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The college business model is in crisis as more and more students decide they don't want to return in the fall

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  • As universities keep campuses closed and offer only online classes for the fall semester, many students are deciding not to return.
  • It's proving hard even for prestigious universities to convince students to pay upwards of $30,000 semester for remote classes, when online-only colleges offer similar courses for a fraction of the cost. 
  • As US students and colleges alike grapple with the reality of virtual learning, COVID-19 may be leaving a lasting impact on how Americans view and value higher education.
  • Visit Business Insider's homepage for more stories.
As colleges around the country decide to extend online learning into the fall semester as a safety measure against the ongoing COVID-19 pandemic, more and more students are deciding they don't want to fork over thousands in tuition to take classes on Zoom. Colleges are finding it harder than ever to convince them it's worth it.
Put plainly: The business model of the American university is not looking good.
Here's why.

Students just don't want to pay so much for online classes

Minh Phuc Tran, a student at the University of San Francisco, told Business Insider that he is unlikely to continue classes at USF in the fall if they are strictly online.
"My experiences with classes the past couple of months have not been so great," he said, "For me, for college, you really have to be there and be present... the dynamics now just aren't the same."
University of San Francisco's estimated tuition for the 2020-21 academic school year is $51,930. But paying this price for online classes while losing out on all of college's social activities — from living in dorms to participating in schools sports, clubs, and other activities — doesn't seem fair to students used to on-campus life.
Despite universities' best efforts, many students are dissatisfied with the conversion to online learning. Given the lack of access to campus resources, libraries, labs, performance spaces, and creative studios, it's difficult for colleges to that require students pay the same price for virtual classes alone.
Grainger Rickenbaker, a freshman at Drexel University in Philadelphia who filed a class-action lawsuit against his school for tuition reimbursement, told the AP that many of his classes have been replaced with pre-recorded videos.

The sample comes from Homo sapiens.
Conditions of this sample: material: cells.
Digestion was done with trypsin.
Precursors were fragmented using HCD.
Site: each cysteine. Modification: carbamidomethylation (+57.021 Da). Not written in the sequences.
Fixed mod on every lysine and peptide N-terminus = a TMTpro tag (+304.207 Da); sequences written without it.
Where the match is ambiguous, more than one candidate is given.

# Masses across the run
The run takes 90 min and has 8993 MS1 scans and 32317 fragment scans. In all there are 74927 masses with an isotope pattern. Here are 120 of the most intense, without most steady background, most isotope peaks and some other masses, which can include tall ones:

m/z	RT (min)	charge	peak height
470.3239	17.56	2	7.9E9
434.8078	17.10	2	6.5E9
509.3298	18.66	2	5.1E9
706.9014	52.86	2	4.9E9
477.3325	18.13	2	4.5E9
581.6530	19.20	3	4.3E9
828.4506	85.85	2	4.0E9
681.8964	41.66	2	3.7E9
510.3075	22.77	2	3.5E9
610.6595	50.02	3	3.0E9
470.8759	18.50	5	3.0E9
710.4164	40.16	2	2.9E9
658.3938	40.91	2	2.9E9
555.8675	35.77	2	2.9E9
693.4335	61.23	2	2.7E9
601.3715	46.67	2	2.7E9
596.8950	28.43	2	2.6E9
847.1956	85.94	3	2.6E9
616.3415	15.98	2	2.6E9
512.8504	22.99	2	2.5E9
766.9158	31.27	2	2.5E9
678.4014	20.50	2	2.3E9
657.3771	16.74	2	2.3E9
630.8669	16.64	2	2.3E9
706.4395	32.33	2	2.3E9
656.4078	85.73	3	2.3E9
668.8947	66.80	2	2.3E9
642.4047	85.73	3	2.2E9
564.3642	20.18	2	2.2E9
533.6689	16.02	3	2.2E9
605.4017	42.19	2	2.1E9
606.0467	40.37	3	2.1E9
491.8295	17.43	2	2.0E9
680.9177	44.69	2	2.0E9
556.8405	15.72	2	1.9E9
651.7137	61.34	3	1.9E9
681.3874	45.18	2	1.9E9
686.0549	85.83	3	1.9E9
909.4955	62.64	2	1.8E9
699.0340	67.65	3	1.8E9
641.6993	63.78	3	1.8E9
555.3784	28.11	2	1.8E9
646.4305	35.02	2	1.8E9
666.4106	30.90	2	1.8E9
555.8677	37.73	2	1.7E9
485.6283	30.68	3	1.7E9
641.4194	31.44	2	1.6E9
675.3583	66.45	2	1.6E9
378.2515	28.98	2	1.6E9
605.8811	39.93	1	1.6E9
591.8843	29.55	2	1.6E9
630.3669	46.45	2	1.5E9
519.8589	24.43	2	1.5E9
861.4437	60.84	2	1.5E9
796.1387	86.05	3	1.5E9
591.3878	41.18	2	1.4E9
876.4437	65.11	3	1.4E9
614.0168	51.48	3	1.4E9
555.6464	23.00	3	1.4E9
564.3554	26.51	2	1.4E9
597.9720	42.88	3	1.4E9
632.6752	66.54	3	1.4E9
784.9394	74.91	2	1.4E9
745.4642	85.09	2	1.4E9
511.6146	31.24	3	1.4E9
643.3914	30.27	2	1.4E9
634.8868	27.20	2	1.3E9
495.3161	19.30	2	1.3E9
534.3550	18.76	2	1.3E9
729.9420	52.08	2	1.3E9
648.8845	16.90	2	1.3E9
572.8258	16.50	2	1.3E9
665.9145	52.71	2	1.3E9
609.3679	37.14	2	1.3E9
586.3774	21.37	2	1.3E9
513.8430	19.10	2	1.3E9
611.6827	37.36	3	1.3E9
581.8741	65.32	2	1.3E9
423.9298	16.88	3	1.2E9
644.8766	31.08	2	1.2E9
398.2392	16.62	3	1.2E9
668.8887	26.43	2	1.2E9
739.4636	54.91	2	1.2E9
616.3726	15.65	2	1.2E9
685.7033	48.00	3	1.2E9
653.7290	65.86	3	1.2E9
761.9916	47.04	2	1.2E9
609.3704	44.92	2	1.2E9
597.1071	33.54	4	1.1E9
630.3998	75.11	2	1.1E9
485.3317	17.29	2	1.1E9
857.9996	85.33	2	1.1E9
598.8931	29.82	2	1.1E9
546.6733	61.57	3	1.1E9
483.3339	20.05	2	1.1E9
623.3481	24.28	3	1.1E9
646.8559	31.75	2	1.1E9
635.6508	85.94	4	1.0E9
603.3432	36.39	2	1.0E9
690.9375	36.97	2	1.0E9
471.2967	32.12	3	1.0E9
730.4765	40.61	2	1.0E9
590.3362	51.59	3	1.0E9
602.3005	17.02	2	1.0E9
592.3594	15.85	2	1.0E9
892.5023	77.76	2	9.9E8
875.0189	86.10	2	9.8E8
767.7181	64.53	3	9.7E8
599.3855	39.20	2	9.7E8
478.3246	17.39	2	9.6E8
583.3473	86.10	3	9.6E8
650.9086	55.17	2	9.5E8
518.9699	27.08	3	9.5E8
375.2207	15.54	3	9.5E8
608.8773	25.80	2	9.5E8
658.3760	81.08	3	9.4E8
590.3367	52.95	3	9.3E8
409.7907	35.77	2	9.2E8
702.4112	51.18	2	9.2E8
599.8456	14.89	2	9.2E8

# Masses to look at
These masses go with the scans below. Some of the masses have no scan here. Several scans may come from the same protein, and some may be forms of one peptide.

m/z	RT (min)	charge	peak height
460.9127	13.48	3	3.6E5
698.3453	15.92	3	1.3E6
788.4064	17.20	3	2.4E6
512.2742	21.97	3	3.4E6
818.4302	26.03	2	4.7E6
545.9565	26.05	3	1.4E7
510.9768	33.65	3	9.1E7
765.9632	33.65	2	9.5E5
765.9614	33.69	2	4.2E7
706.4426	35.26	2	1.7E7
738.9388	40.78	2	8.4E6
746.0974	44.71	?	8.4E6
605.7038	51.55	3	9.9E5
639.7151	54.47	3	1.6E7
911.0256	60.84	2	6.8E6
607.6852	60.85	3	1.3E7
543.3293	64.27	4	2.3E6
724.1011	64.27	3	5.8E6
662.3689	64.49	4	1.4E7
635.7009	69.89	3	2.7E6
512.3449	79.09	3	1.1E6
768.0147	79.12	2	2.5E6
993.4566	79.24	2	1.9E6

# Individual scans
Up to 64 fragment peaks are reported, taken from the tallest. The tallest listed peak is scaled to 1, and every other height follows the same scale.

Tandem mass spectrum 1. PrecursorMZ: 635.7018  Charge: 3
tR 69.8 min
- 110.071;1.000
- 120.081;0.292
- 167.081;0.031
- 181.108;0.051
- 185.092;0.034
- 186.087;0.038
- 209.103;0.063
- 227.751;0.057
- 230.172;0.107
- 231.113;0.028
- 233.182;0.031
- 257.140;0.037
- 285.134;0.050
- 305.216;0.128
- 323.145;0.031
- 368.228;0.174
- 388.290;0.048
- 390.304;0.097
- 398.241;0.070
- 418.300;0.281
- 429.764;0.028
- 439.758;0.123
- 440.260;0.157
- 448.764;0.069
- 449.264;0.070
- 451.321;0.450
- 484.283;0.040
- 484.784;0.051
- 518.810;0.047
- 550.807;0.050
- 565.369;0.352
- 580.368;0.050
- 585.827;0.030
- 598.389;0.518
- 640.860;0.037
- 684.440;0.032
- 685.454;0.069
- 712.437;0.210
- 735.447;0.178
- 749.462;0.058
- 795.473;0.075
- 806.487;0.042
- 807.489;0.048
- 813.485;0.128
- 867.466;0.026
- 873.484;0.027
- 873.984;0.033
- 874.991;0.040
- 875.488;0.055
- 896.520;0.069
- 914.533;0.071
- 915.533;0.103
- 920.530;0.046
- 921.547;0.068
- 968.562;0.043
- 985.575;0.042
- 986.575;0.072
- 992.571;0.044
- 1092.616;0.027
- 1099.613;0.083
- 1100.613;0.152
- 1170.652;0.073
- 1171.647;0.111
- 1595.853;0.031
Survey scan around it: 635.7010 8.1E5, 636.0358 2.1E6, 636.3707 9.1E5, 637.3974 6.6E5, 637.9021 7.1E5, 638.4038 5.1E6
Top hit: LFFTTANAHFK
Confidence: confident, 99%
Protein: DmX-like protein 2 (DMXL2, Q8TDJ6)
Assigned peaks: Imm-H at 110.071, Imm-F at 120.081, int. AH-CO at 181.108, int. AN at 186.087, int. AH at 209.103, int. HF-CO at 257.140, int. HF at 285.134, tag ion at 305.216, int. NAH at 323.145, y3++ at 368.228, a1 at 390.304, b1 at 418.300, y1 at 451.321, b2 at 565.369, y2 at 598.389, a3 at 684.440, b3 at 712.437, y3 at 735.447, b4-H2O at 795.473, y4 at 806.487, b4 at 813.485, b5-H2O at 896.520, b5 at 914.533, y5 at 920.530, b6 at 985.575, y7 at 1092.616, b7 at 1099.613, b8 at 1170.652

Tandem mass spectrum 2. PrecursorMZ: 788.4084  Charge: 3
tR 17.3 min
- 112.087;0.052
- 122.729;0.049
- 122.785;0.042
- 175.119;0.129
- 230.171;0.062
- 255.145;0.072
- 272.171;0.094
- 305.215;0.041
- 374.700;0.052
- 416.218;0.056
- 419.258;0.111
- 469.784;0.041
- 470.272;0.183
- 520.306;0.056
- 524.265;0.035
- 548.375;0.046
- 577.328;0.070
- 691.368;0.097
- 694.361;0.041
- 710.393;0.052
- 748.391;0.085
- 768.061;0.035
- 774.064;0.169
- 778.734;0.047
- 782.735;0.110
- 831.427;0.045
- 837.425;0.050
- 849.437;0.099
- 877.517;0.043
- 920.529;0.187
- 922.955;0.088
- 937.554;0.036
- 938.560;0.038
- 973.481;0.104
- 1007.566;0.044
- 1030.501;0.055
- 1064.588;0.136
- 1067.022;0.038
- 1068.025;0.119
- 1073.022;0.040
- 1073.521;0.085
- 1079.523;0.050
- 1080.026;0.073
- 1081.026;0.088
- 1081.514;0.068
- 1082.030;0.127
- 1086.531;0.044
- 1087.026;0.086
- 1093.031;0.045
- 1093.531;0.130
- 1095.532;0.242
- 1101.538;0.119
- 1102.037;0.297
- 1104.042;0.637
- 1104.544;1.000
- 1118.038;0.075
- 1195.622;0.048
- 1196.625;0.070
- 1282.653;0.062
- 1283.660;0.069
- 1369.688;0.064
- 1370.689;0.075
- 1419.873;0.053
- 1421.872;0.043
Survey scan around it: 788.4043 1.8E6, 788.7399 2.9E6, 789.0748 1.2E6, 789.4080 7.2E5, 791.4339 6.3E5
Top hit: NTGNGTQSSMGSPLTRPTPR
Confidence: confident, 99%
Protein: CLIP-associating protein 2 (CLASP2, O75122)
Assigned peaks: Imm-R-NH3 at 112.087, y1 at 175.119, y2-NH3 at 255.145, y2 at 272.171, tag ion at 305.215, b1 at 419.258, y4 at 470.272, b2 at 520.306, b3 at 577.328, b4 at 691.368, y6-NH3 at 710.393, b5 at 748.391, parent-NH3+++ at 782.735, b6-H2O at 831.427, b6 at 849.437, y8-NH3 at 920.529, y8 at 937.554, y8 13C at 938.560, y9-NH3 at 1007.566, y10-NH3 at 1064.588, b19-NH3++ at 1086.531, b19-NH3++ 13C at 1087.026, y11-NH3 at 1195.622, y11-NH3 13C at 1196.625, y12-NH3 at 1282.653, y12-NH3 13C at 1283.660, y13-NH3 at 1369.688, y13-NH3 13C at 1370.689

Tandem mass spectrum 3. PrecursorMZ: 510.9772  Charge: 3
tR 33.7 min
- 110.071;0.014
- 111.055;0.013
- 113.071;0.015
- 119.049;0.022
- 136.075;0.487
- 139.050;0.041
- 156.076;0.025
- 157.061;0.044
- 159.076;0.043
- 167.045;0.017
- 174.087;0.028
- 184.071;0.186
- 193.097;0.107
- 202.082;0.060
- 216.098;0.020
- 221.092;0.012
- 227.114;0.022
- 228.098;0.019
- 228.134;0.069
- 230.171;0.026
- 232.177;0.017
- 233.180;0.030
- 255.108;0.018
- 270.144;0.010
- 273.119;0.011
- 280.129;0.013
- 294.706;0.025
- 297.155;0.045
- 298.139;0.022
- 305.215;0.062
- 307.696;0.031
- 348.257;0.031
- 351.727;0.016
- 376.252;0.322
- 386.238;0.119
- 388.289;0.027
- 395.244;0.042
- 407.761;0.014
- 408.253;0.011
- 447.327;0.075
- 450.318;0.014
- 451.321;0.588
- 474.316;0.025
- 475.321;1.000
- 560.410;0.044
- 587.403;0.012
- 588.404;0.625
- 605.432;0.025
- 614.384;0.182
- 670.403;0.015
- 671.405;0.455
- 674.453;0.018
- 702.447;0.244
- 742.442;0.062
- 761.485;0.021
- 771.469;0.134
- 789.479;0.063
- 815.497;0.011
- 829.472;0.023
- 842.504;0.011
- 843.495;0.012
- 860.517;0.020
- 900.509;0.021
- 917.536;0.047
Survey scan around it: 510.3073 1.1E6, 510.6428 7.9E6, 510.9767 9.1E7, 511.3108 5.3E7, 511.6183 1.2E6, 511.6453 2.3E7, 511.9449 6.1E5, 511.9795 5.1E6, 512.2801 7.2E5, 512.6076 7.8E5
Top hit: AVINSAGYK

Students at schools around the country, from Columbia to Purdue to Michigan State, are filing suits demanding refunds.

Universities will need to prove that their price tag is worth it — or adjust accordingly

Some colleges were being severely affected by equivalent online options even before the pandemic. Concordia University in Oregon completely closed in February (and did not refund students their spring tuition) after attempts to increase enrollment in their online classes, which ironically led students away from joining campus in-person.
This is the challenge that many universities face: If they reduce tuition for online classes, it will be harder in future years to convince as many first-time students that the on-campus experience is worth its sticker price.

Colleges are facing a "triple whammy"

Richard Vedder is a professor emeritus at Ohio University who has been researching the economics of America's higher education system for decades. He says that universities are being hit by a "triple whammy" of government funding cuts for state colleges, dwindling enrollment, and COVID-19 causing pressure to reimburse the spring semester's fees.
Some universities may try to survive on donor funding, but even large donations won't be able to replace or cover the money that they normally rake in from students. Towering tuition fees and static household incomes were already a growing threat to colleges, and the increased popularity of online schools (as the former Concordia University can attest) prove that the college model was already on thin ice, long before pre-coronavirus.

FOR A DEEPER DIVE: Read "College students don't want to return in the fall, and it could cause many universities to collapse" on Business Insider Prime. 

SEE ALSO: College students don't want to return in the fall, and it could cause many universities to collapse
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